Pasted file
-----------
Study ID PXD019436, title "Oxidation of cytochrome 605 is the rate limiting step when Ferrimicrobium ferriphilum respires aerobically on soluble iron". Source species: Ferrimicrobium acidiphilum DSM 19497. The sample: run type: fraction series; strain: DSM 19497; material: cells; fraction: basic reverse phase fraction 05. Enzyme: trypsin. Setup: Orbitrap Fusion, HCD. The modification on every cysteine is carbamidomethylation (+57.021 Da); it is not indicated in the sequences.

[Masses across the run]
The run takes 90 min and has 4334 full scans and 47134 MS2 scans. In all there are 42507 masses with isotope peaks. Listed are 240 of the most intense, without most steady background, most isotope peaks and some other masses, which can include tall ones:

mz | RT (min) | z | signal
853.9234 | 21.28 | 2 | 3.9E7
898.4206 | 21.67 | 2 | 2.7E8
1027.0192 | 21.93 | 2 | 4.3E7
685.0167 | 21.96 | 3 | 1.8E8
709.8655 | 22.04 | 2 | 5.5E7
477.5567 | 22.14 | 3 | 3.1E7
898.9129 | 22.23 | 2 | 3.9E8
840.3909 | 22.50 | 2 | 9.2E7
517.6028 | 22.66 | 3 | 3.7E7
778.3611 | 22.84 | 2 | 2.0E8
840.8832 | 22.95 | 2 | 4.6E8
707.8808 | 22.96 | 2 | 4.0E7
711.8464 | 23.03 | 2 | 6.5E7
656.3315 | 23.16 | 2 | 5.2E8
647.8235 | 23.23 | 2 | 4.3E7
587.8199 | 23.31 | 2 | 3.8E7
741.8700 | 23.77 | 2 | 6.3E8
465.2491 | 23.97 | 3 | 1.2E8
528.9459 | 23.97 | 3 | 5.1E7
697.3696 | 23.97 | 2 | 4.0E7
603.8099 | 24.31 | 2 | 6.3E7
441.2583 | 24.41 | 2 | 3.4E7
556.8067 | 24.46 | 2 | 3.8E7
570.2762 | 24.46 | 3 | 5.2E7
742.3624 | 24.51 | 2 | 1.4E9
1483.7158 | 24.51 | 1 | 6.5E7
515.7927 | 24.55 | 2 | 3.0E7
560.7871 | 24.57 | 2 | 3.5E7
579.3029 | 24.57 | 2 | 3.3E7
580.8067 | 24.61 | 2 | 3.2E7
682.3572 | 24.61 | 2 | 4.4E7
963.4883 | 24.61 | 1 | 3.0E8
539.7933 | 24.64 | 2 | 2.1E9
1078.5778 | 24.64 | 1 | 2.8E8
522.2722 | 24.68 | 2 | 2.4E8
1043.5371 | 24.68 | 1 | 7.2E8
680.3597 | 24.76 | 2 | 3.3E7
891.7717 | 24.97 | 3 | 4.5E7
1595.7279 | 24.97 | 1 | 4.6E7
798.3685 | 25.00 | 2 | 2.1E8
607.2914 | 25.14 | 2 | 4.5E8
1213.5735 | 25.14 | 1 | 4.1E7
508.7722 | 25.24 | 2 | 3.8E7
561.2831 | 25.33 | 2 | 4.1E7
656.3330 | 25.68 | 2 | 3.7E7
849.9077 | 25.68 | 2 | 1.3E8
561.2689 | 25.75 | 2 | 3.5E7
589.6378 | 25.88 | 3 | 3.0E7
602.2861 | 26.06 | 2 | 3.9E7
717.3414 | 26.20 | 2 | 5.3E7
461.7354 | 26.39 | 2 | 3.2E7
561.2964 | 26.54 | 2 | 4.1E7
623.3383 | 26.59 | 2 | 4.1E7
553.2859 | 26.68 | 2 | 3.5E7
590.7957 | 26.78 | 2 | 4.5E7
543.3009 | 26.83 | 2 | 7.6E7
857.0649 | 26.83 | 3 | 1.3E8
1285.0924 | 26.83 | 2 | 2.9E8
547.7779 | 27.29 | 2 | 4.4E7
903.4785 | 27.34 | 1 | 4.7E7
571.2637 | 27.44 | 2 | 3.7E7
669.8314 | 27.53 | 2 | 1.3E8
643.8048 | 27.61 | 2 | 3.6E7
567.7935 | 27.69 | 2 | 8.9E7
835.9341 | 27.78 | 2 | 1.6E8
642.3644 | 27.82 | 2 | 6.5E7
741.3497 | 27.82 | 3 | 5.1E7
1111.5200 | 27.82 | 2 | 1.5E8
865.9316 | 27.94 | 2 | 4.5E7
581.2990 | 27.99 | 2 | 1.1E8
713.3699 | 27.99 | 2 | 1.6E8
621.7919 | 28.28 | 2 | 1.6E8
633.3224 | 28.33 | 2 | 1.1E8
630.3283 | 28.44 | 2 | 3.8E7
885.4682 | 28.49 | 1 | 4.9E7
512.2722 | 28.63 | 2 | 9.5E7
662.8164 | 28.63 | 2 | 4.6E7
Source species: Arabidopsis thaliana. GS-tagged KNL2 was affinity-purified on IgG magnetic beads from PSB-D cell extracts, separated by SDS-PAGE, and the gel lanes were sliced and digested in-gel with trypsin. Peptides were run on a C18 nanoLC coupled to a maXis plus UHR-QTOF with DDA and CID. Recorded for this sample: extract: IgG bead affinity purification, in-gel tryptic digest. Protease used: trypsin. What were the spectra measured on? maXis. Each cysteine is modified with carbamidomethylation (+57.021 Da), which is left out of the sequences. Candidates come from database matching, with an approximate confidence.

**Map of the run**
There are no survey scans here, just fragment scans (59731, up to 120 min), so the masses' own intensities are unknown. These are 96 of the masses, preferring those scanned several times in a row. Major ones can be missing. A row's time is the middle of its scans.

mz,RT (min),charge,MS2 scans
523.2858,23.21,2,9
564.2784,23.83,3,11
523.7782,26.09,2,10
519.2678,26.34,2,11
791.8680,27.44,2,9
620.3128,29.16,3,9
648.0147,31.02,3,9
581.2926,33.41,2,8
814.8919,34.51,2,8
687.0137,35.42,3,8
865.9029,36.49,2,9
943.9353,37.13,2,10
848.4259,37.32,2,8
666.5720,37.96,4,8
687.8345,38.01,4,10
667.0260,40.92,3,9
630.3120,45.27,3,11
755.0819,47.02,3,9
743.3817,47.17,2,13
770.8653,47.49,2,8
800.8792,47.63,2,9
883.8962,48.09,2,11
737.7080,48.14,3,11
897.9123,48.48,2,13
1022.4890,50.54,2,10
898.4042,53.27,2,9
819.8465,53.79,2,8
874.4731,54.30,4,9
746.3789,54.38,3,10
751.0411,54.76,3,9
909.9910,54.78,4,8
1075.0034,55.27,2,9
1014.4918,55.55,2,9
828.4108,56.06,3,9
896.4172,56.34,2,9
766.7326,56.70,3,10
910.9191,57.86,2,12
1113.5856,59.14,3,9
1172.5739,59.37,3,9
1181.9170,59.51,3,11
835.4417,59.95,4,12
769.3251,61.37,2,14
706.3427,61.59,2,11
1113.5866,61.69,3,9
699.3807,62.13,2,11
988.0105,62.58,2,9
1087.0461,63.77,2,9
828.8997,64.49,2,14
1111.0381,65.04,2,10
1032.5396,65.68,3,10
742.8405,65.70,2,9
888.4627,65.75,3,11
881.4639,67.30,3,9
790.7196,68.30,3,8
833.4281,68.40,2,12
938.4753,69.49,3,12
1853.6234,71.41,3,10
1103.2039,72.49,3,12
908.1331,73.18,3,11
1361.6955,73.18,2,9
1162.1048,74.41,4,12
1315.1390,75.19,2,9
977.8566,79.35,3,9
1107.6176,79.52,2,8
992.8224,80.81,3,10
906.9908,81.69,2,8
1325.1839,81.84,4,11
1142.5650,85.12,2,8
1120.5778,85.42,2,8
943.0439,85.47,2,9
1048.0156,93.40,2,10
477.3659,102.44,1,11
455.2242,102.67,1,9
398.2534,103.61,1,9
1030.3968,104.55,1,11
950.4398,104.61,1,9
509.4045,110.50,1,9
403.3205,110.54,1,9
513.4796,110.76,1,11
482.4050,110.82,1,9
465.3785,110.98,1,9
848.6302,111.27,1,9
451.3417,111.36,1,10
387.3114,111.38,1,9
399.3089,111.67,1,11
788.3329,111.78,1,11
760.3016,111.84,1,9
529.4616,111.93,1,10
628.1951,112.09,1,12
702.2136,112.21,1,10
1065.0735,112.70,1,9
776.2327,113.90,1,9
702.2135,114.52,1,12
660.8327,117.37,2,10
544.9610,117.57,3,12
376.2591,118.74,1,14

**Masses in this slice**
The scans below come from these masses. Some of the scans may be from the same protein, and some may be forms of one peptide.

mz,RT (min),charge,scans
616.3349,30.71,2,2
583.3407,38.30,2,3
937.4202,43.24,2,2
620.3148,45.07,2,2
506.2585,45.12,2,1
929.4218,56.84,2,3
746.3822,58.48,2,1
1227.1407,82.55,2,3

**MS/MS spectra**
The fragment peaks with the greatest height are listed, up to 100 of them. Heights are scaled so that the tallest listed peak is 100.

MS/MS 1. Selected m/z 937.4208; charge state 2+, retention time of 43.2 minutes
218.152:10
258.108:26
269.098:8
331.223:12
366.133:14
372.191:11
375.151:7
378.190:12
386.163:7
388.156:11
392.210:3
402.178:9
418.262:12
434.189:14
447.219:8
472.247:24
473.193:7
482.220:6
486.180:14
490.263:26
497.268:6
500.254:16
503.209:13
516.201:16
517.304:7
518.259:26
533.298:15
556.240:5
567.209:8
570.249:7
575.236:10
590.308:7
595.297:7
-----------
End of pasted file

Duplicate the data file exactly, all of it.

Study ID PXD019436, title "Oxidation of cytochrome 605 is the rate limiting step when Ferrimicrobium ferriphilum respires aerobically on soluble iron". Source species: Ferrimicrobium acidiphilum DSM 19497. The sample: run type: fraction series; strain: DSM 19497; material: cells; fraction: basic reverse phase fraction 05. Enzyme: trypsin. Setup: Orbitrap Fusion, HCD. The modification on every cysteine is carbamidomethylation (+57.021 Da); it is not indicated in the sequences.

[Masses across the run]
The run takes 90 min and has 4334 full scans and 47134 MS2 scans. In all there are 42507 masses with isotope peaks. Listed are 240 of the most intense, without most steady background, most isotope peaks and some other masses, which can include tall ones:

mz | RT (min) | z | signal
853.9234 | 21.28 | 2 | 3.9E7
898.4206 | 21.67 | 2 | 2.7E8
1027.0192 | 21.93 | 2 | 4.3E7
685.0167 | 21.96 | 3 | 1.8E8
709.8655 | 22.04 | 2 | 5.5E7
477.5567 | 22.14 | 3 | 3.1E7
898.9129 | 22.23 | 2 | 3.9E8
840.3909 | 22.50 | 2 | 9.2E7
517.6028 | 22.66 | 3 | 3.7E7
778.3611 | 22.84 | 2 | 2.0E8
840.8832 | 22.95 | 2 | 4.6E8
707.8808 | 22.96 | 2 | 4.0E7
711.8464 | 23.03 | 2 | 6.5E7
656.3315 | 23.16 | 2 | 5.2E8
647.8235 | 23.23 | 2 | 4.3E7
587.8199 | 23.31 | 2 | 3.8E7
741.8700 | 23.77 | 2 | 6.3E8
465.2491 | 23.97 | 3 | 1.2E8
528.9459 | 23.97 | 3 | 5.1E7
697.3696 | 23.97 | 2 | 4.0E7
603.8099 | 24.31 | 2 | 6.3E7
441.2583 | 24.41 | 2 | 3.4E7
556.8067 | 24.46 | 2 | 3.8E7
570.2762 | 24.46 | 3 | 5.2E7
742.3624 | 24.51 | 2 | 1.4E9
1483.7158 | 24.51 | 1 | 6.5E7
515.7927 | 24.55 | 2 | 3.0E7
560.7871 | 24.57 | 2 | 3.5E7
579.3029 | 24.57 | 2 | 3.3E7
580.8067 | 24.61 | 2 | 3.2E7
682.3572 | 24.61 | 2 | 4.4E7
963.4883 | 24.61 | 1 | 3.0E8
539.7933 | 24.64 | 2 | 2.1E9
1078.5778 | 24.64 | 1 | 2.8E8
522.2722 | 24.68 | 2 | 2.4E8
1043.5371 | 24.68 | 1 | 7.2E8
680.3597 | 24.76 | 2 | 3.3E7
891.7717 | 24.97 | 3 | 4.5E7
1595.7279 | 24.97 | 1 | 4.6E7
798.3685 | 25.00 | 2 | 2.1E8
607.2914 | 25.14 | 2 | 4.5E8
1213.5735 | 25.14 | 1 | 4.1E7
508.7722 | 25.24 | 2 | 3.8E7
561.2831 | 25.33 | 2 | 4.1E7
656.3330 | 25.68 | 2 | 3.7E7
849.9077 | 25.68 | 2 | 1.3E8
561.2689 | 25.75 | 2 | 3.5E7
589.6378 | 25.88 | 3 | 3.0E7
602.2861 | 26.06 | 2 | 3.9E7
717.3414 | 26.20 | 2 | 5.3E7
461.7354 | 26.39 | 2 | 3.2E7
561.2964 | 26.54 | 2 | 4.1E7
623.3383 | 26.59 | 2 | 4.1E7
553.2859 | 26.68 | 2 | 3.5E7
590.7957 | 26.78 | 2 | 4.5E7
543.3009 | 26.83 | 2 | 7.6E7
857.0649 | 26.83 | 3 | 1.3E8
1285.0924 | 26.83 | 2 | 2.9E8
547.7779 | 27.29 | 2 | 4.4E7
903.4785 | 27.34 | 1 | 4.7E7
571.2637 | 27.44 | 2 | 3.7E7
669.8314 | 27.53 | 2 | 1.3E8
643.8048 | 27.61 | 2 | 3.6E7
567.7935 | 27.69 | 2 | 8.9E7
835.9341 | 27.78 | 2 | 1.6E8
642.3644 | 27.82 | 2 | 6.5E7
741.3497 | 27.82 | 3 | 5.1E7
1111.5200 | 27.82 | 2 | 1.5E8
865.9316 | 27.94 | 2 | 4.5E7
581.2990 | 27.99 | 2 | 1.1E8
713.3699 | 27.99 | 2 | 1.6E8
621.7919 | 28.28 | 2 | 1.6E8
633.3224 | 28.33 | 2 | 1.1E8
630.3283 | 28.44 | 2 | 3.8E7
885.4682 | 28.49 | 1 | 4.9E7
512.2722 | 28.63 | 2 | 9.5E7
662.8164 | 28.63 | 2 | 4.6E7
Source species: Arabidopsis thaliana. GS-tagged KNL2 was affinity-purified on IgG magnetic beads from PSB-D cell extracts, separated by SDS-PAGE, and the gel lanes were sliced and digested in-gel with trypsin. Peptides were run on a C18 nanoLC coupled to a maXis plus UHR-QTOF with DDA and CID. Recorded for this sample: extract: IgG bead affinity purification, in-gel tryptic digest. Protease used: trypsin. What were the spectra measured on? maXis. Each cysteine is modified with carbamidomethylation (+57.021 Da), which is left out of the sequences. Candidates come from database matching, with an approximate confidence.

**Map of the run**
There are no survey scans here, just fragment scans (59731, up to 120 min), so the masses' own intensities are unknown. These are 96 of the masses, preferring those scanned several times in a row. Major ones can be missing. A row's time is the middle of its scans.

mz,RT (min),charge,MS2 scans
523.2858,23.21,2,9
564.2784,23.83,3,11
523.7782,26.09,2,10
519.2678,26.34,2,11
791.8680,27.44,2,9
620.3128,29.16,3,9
648.0147,31.02,3,9
581.2926,33.41,2,8
814.8919,34.51,2,8
687.0137,35.42,3,8
865.9029,36.49,2,9
943.9353,37.13,2,10
848.4259,37.32,2,8
666.5720,37.96,4,8
687.8345,38.01,4,10
667.0260,40.92,3,9
630.3120,45.27,3,11
755.0819,47.02,3,9
743.3817,47.17,2,13
770.8653,47.49,2,8
800.8792,47.63,2,9
883.8962,48.09,2,11
737.7080,48.14,3,11
897.9123,48.48,2,13
1022.4890,50.54,2,10
898.4042,53.27,2,9
819.8465,53.79,2,8
874.4731,54.30,4,9
746.3789,54.38,3,10
751.0411,54.76,3,9
909.9910,54.78,4,8
1075.0034,55.27,2,9
1014.4918,55.55,2,9
828.4108,56.06,3,9
896.4172,56.34,2,9
766.7326,56.70,3,10
910.9191,57.86,2,12
1113.5856,59.14,3,9
1172.5739,59.37,3,9
1181.9170,59.51,3,11
835.4417,59.95,4,12
769.3251,61.37,2,14
706.3427,61.59,2,11
1113.5866,61.69,3,9
699.3807,62.13,2,11
988.0105,62.58,2,9
1087.0461,63.77,2,9
828.8997,64.49,2,14
1111.0381,65.04,2,10
1032.5396,65.68,3,10
742.8405,65.70,2,9
888.4627,65.75,3,11
881.4639,67.30,3,9
790.7196,68.30,3,8
833.4281,68.40,2,12
938.4753,69.49,3,12
1853.6234,71.41,3,10
1103.2039,72.49,3,12
908.1331,73.18,3,11
1361.6955,73.18,2,9
1162.1048,74.41,4,12
1315.1390,75.19,2,9
977.8566,79.35,3,9
1107.6176,79.52,2,8
992.8224,80.81,3,10
906.9908,81.69,2,8
1325.1839,81.84,4,11
1142.5650,85.12,2,8
1120.5778,85.42,2,8
943.0439,85.47,2,9
1048.0156,93.40,2,10
477.3659,102.44,1,11
455.2242,102.67,1,9
398.2534,103.61,1,9
1030.3968,104.55,1,11
950.4398,104.61,1,9
509.4045,110.50,1,9
403.3205,110.54,1,9
513.4796,110.76,1,11
482.4050,110.82,1,9
465.3785,110.98,1,9
848.6302,111.27,1,9
451.3417,111.36,1,10
387.3114,111.38,1,9
399.3089,111.67,1,11
788.3329,111.78,1,11
760.3016,111.84,1,9
529.4616,111.93,1,10
628.1951,112.09,1,12
702.2136,112.21,1,10
1065.0735,112.70,1,9
776.2327,113.90,1,9
702.2135,114.52,1,12
660.8327,117.37,2,10
544.9610,117.57,3,12
376.2591,118.74,1,14

**Masses in this slice**
The scans below come from these masses. Some of the scans may be from the same protein, and some may be forms of one peptide.

mz,RT (min),charge,scans
616.3349,30.71,2,2
583.3407,38.30,2,3
937.4202,43.24,2,2
620.3148,45.07,2,2
506.2585,45.12,2,1
929.4218,56.84,2,3
746.3822,58.48,2,1
1227.1407,82.55,2,3

**MS/MS spectra**
The fragment peaks with the greatest height are listed, up to 100 of them. Heights are scaled so that the tallest listed peak is 100.

MS/MS 1. Selected m/z 937.4208; charge state 2+, retention time of 43.2 minutes
218.152:10
258.108:26
269.098:8
331.223:12
366.133:14
372.191:11
375.151:7
378.190:12
386.163:7
388.156:11
392.210:3
402.178:9
418.262:12
434.189:14
447.219:8
472.247:24
473.193:7
482.220:6
486.180:14
490.263:26
497.268:6
500.254:16
503.209:13
516.201:16
517.304:7
518.259:26
533.298:15
556.240:5
567.209:8
570.249:7
575.236:10
590.308:7
595.297:7